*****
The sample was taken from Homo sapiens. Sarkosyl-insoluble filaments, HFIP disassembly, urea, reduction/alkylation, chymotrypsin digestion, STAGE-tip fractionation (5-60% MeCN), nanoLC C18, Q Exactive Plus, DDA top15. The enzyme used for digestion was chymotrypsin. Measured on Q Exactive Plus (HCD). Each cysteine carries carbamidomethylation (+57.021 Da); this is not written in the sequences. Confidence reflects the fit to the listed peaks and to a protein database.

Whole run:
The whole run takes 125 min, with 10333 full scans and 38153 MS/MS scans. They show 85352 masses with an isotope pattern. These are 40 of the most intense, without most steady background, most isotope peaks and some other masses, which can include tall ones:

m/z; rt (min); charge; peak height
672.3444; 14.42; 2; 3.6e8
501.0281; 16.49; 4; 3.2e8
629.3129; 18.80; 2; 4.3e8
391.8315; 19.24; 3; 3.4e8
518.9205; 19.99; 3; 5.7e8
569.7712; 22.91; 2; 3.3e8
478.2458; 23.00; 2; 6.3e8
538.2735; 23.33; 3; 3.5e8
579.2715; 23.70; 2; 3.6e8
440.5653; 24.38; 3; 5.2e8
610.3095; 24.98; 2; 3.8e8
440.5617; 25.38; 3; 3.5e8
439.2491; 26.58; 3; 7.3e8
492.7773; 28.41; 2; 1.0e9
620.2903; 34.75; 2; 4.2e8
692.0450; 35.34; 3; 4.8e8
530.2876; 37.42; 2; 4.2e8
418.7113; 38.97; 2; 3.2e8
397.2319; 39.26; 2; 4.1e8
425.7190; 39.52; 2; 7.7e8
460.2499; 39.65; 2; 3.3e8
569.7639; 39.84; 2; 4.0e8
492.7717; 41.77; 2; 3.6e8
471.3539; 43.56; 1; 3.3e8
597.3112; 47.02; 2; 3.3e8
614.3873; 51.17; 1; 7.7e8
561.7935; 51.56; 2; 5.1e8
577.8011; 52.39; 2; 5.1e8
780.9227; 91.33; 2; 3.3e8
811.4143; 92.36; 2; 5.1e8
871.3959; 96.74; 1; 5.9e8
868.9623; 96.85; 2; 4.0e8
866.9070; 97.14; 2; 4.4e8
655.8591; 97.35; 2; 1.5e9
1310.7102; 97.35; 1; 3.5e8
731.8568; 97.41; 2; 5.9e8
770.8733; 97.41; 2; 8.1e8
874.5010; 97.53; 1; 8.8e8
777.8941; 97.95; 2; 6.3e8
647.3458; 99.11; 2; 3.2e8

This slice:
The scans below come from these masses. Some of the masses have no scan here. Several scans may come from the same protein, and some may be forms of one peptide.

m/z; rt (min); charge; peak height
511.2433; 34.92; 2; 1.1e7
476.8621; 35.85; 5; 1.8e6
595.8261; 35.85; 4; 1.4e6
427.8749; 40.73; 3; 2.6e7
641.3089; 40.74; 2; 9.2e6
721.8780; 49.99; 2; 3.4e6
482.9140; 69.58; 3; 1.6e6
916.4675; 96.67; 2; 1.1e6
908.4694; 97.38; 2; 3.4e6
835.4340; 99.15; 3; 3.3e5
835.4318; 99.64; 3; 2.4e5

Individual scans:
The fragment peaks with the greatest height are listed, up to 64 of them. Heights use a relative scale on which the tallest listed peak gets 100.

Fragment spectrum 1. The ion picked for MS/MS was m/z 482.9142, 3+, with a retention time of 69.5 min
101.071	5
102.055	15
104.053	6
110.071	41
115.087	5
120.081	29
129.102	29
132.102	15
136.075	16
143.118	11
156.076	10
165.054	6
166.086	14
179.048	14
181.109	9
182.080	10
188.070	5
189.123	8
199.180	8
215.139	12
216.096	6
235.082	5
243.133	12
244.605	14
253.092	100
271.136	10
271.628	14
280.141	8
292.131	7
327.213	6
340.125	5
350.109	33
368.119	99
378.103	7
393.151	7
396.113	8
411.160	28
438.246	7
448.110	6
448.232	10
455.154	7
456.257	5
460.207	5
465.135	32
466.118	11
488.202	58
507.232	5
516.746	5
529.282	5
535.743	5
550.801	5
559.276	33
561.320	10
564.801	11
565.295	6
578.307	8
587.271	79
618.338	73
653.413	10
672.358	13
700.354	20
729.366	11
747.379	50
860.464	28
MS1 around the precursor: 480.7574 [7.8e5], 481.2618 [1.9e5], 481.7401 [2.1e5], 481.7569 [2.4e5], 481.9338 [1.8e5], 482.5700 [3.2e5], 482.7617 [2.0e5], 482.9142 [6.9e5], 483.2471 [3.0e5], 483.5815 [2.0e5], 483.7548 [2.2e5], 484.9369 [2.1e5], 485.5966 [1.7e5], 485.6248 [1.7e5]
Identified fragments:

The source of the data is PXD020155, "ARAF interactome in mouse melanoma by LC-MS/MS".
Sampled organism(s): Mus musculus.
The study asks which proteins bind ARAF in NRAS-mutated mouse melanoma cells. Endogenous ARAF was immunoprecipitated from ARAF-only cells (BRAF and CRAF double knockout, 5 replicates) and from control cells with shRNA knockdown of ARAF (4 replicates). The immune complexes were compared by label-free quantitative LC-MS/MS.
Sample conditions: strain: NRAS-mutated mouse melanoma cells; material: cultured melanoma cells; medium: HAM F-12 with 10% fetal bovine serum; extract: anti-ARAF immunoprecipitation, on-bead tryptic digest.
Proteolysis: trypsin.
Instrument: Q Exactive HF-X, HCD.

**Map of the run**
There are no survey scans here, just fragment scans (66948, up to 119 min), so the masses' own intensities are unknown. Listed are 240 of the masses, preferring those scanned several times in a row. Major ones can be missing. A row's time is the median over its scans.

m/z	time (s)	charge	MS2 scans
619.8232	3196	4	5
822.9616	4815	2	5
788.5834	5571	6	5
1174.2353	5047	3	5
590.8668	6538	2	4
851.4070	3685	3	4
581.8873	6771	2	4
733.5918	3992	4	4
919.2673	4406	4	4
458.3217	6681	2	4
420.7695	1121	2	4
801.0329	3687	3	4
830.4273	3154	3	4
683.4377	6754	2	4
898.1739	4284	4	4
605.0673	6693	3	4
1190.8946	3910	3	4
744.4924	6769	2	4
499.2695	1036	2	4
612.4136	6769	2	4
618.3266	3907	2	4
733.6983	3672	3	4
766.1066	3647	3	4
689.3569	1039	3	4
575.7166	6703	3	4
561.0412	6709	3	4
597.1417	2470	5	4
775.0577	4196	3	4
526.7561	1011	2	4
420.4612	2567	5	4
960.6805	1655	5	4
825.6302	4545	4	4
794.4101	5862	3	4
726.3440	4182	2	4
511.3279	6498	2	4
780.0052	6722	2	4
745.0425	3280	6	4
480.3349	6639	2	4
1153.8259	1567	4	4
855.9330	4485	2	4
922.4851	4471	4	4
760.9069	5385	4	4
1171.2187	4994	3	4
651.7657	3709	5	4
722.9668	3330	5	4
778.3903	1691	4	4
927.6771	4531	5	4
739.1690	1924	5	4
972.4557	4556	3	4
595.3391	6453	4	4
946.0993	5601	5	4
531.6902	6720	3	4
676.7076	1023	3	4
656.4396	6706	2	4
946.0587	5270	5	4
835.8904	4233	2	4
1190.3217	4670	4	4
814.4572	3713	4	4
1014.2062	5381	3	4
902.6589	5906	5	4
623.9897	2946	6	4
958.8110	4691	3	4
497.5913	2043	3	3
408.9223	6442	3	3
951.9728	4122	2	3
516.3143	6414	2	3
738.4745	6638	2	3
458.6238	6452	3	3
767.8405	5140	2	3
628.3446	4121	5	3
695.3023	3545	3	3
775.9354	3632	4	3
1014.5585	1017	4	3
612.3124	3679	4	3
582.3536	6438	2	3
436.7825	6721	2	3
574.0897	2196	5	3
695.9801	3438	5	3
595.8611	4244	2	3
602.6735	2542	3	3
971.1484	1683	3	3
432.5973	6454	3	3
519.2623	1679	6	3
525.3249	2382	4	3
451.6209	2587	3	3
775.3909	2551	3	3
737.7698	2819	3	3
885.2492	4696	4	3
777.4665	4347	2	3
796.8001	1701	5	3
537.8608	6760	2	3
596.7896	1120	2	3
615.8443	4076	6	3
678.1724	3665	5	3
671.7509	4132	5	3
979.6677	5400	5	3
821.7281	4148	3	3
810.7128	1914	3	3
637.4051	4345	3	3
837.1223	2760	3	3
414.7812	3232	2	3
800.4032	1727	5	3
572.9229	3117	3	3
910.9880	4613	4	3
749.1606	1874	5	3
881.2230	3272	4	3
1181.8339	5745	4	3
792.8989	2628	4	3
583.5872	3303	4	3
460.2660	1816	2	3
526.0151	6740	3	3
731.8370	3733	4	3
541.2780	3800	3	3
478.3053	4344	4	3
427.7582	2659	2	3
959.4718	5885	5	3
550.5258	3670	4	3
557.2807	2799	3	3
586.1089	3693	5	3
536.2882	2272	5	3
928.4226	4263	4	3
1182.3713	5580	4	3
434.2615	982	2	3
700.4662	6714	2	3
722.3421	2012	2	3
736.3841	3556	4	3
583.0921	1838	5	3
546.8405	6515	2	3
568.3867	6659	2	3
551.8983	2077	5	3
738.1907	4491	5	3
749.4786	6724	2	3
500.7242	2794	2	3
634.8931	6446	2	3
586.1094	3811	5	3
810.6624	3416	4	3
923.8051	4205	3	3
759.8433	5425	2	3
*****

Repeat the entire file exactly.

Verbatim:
The sample was taken from Homo sapiens. Sarkosyl-insoluble filaments, HFIP disassembly, urea, reduction/alkylation, chymotrypsin digestion, STAGE-tip fractionation (5-60% MeCN), nanoLC C18, Q Exactive Plus, DDA top15. The enzyme used for digestion was chymotrypsin. Measured on Q Exactive Plus (HCD). Each cysteine carries carbamidomethylation (+57.021 Da); this is not written in the sequences. Confidence reflects the fit to the listed peaks and to a protein database.

Whole run:
The whole run takes 125 min, with 10333 full scans and 38153 MS/MS scans. They show 85352 masses with an isotope pattern. These are 40 of the most intense, without most steady background, most isotope peaks and some other masses, which can include tall ones:

m/z; rt (min); charge; peak height
672.3444; 14.42; 2; 3.6e8
501.0281; 16.49; 4; 3.2e8
629.3129; 18.80; 2; 4.3e8
391.8315; 19.24; 3; 3.4e8
518.9205; 19.99; 3; 5.7e8
569.7712; 22.91; 2; 3.3e8
478.2458; 23.00; 2; 6.3e8
538.2735; 23.33; 3; 3.5e8
579.2715; 23.70; 2; 3.6e8
440.5653; 24.38; 3; 5.2e8
610.3095; 24.98; 2; 3.8e8
440.5617; 25.38; 3; 3.5e8
439.2491; 26.58; 3; 7.3e8
492.7773; 28.41; 2; 1.0e9
620.2903; 34.75; 2; 4.2e8
692.0450; 35.34; 3; 4.8e8
530.2876; 37.42; 2; 4.2e8
418.7113; 38.97; 2; 3.2e8
397.2319; 39.26; 2; 4.1e8
425.7190; 39.52; 2; 7.7e8
460.2499; 39.65; 2; 3.3e8
569.7639; 39.84; 2; 4.0e8
492.7717; 41.77; 2; 3.6e8
471.3539; 43.56; 1; 3.3e8
597.3112; 47.02; 2; 3.3e8
614.3873; 51.17; 1; 7.7e8
561.7935; 51.56; 2; 5.1e8
577.8011; 52.39; 2; 5.1e8
780.9227; 91.33; 2; 3.3e8
811.4143; 92.36; 2; 5.1e8
871.3959; 96.74; 1; 5.9e8
868.9623; 96.85; 2; 4.0e8
866.9070; 97.14; 2; 4.4e8
655.8591; 97.35; 2; 1.5e9
1310.7102; 97.35; 1; 3.5e8
731.8568; 97.41; 2; 5.9e8
770.8733; 97.41; 2; 8.1e8
874.5010; 97.53; 1; 8.8e8
777.8941; 97.95; 2; 6.3e8
647.3458; 99.11; 2; 3.2e8

This slice:
The scans below come from these masses. Some of the masses have no scan here. Several scans may come from the same protein, and some may be forms of one peptide.

m/z; rt (min); charge; peak height
511.2433; 34.92; 2; 1.1e7
476.8621; 35.85; 5; 1.8e6
595.8261; 35.85; 4; 1.4e6
427.8749; 40.73; 3; 2.6e7
641.3089; 40.74; 2; 9.2e6
721.8780; 49.99; 2; 3.4e6
482.9140; 69.58; 3; 1.6e6
916.4675; 96.67; 2; 1.1e6
908.4694; 97.38; 2; 3.4e6
835.4340; 99.15; 3; 3.3e5
835.4318; 99.64; 3; 2.4e5

Individual scans:
The fragment peaks with the greatest height are listed, up to 64 of them. Heights use a relative scale on which the tallest listed peak gets 100.

Fragment spectrum 1. The ion picked for MS/MS was m/z 482.9142, 3+, with a retention time of 69.5 min
101.071	5
102.055	15
104.053	6
110.071	41
115.087	5
120.081	29
129.102	29
132.102	15
136.075	16
143.118	11
156.076	10
165.054	6
166.086	14
179.048	14
181.109	9
182.080	10
188.070	5
189.123	8
199.180	8
215.139	12
216.096	6
235.082	5
243.133	12
244.605	14
253.092	100
271.136	10
271.628	14
280.141	8
292.131	7
327.213	6
340.125	5
350.109	33
368.119	99
378.103	7
393.151	7
396.113	8
411.160	28
438.246	7
448.110	6
448.232	10
455.154	7
456.257	5
460.207	5
465.135	32
466.118	11
488.202	58
507.232	5
516.746	5
529.282	5
535.743	5
550.801	5
559.276	33
561.320	10
564.801	11
565.295	6
578.307	8
587.271	79
618.338	73
653.413	10
672.358	13
700.354	20
729.366	11
747.379	50
860.464	28
MS1 around the precursor: 480.7574 [7.8e5], 481.2618 [1.9e5], 481.7401 [2.1e5], 481.7569 [2.4e5], 481.9338 [1.8e5], 482.5700 [3.2e5], 482.7617 [2.0e5], 482.9142 [6.9e5], 483.2471 [3.0e5], 483.5815 [2.0e5], 483.7548 [2.2e5], 484.9369 [2.1e5], 485.5966 [1.7e5], 485.6248 [1.7e5]
Identified fragments:

The source of the data is PXD020155, "ARAF interactome in mouse melanoma by LC-MS/MS".
Sampled organism(s): Mus musculus.
The study asks which proteins bind ARAF in NRAS-mutated mouse melanoma cells. Endogenous ARAF was immunoprecipitated from ARAF-only cells (BRAF and CRAF double knockout, 5 replicates) and from control cells with shRNA knockdown of ARAF (4 replicates). The immune complexes were compared by label-free quantitative LC-MS/MS.
Sample conditions: strain: NRAS-mutated mouse melanoma cells; material: cultured melanoma cells; medium: HAM F-12 with 10% fetal bovine serum; extract: anti-ARAF immunoprecipitation, on-bead tryptic digest.
Proteolysis: trypsin.
Instrument: Q Exactive HF-X, HCD.

**Map of the run**
There are no survey scans here, just fragment scans (66948, up to 119 min), so the masses' own intensities are unknown. Listed are 240 of the masses, preferring those scanned several times in a row. Major ones can be missing. A row's time is the median over its scans.

m/z	time (s)	charge	MS2 scans
619.8232	3196	4	5
822.9616	4815	2	5
788.5834	5571	6	5
1174.2353	5047	3	5
590.8668	6538	2	4
851.4070	3685	3	4
581.8873	6771	2	4
733.5918	3992	4	4
919.2673	4406	4	4
458.3217	6681	2	4
420.7695	1121	2	4
801.0329	3687	3	4
830.4273	3154	3	4
683.4377	6754	2	4
898.1739	4284	4	4
605.0673	6693	3	4
1190.8946	3910	3	4
744.4924	6769	2	4
499.2695	1036	2	4
612.4136	6769	2	4
618.3266	3907	2	4
733.6983	3672	3	4
766.1066	3647	3	4
689.3569	1039	3	4
575.7166	6703	3	4
561.0412	6709	3	4
597.1417	2470	5	4
775.0577	4196	3	4
526.7561	1011	2	4
420.4612	2567	5	4
960.6805	1655	5	4
825.6302	4545	4	4
794.4101	5862	3	4
726.3440	4182	2	4
511.3279	6498	2	4
780.0052	6722	2	4
745.0425	3280	6	4
480.3349	6639	2	4
1153.8259	1567	4	4
855.9330	4485	2	4
922.4851	4471	4	4
760.9069	5385	4	4
1171.2187	4994	3	4
651.7657	3709	5	4
722.9668	3330	5	4
778.3903	1691	4	4
927.6771	4531	5	4
739.1690	1924	5	4
972.4557	4556	3	4
595.3391	6453	4	4
946.0993	5601	5	4
531.6902	6720	3	4
676.7076	1023	3	4
656.4396	6706	2	4
946.0587	5270	5	4
835.8904	4233	2	4
1190.3217	4670	4	4
814.4572	3713	4	4
1014.2062	5381	3	4
902.6589	5906	5	4
623.9897	2946	6	4
958.8110	4691	3	4
497.5913	2043	3	3
408.9223	6442	3	3
951.9728	4122	2	3
516.3143	6414	2	3
738.4745	6638	2	3
458.6238	6452	3	3
767.8405	5140	2	3
628.3446	4121	5	3
695.3023	3545	3	3
775.9354	3632	4	3
1014.5585	1017	4	3
612.3124	3679	4	3
582.3536	6438	2	3
436.7825	6721	2	3
574.0897	2196	5	3
695.9801	3438	5	3
595.8611	4244	2	3
602.6735	2542	3	3
971.1484	1683	3	3
432.5973	6454	3	3
519.2623	1679	6	3
525.3249	2382	4	3
451.6209	2587	3	3
775.3909	2551	3	3
737.7698	2819	3	3
885.2492	4696	4	3
777.4665	4347	2	3
796.8001	1701	5	3
537.8608	6760	2	3
596.7896	1120	2	3
615.8443	4076	6	3
678.1724	3665	5	3
671.7509	4132	5	3
979.6677	5400	5	3
821.7281	4148	3	3
810.7128	1914	3	3
637.4051	4345	3	3
837.1223	2760	3	3
414.7812	3232	2	3
800.4032	1727	5	3
572.9229	3117	3	3
910.9880	4613	4	3
749.1606	1874	5	3
881.2230	3272	4	3
1181.8339	5745	4	3
792.8989	2628	4	3
583.5872	3303	4	3
460.2660	1816	2	3
526.0151	6740	3	3
731.8370	3733	4	3
541.2780	3800	3	3
478.3053	4344	4	3
427.7582	2659	2	3
959.4718	5885	5	3
550.5258	3670	4	3
557.2807	2799	3	3
586.1089	3693	5	3
536.2882	2272	5	3
928.4226	4263	4	3
1182.3713	5580	4	3
434.2615	982	2	3
700.4662	6714	2	3
722.3421	2012	2	3
736.3841	3556	4	3
583.0921	1838	5	3
546.8405	6515	2	3
568.3867	6659	2	3
551.8983	2077	5	3
738.1907	4491	5	3
749.4786	6724	2	3
500.7242	2794	2	3
634.8931	6446	2	3
586.1094	3811	5	3
810.6624	3416	4	3
923.8051	4205	3	3
759.8433	5425	2	3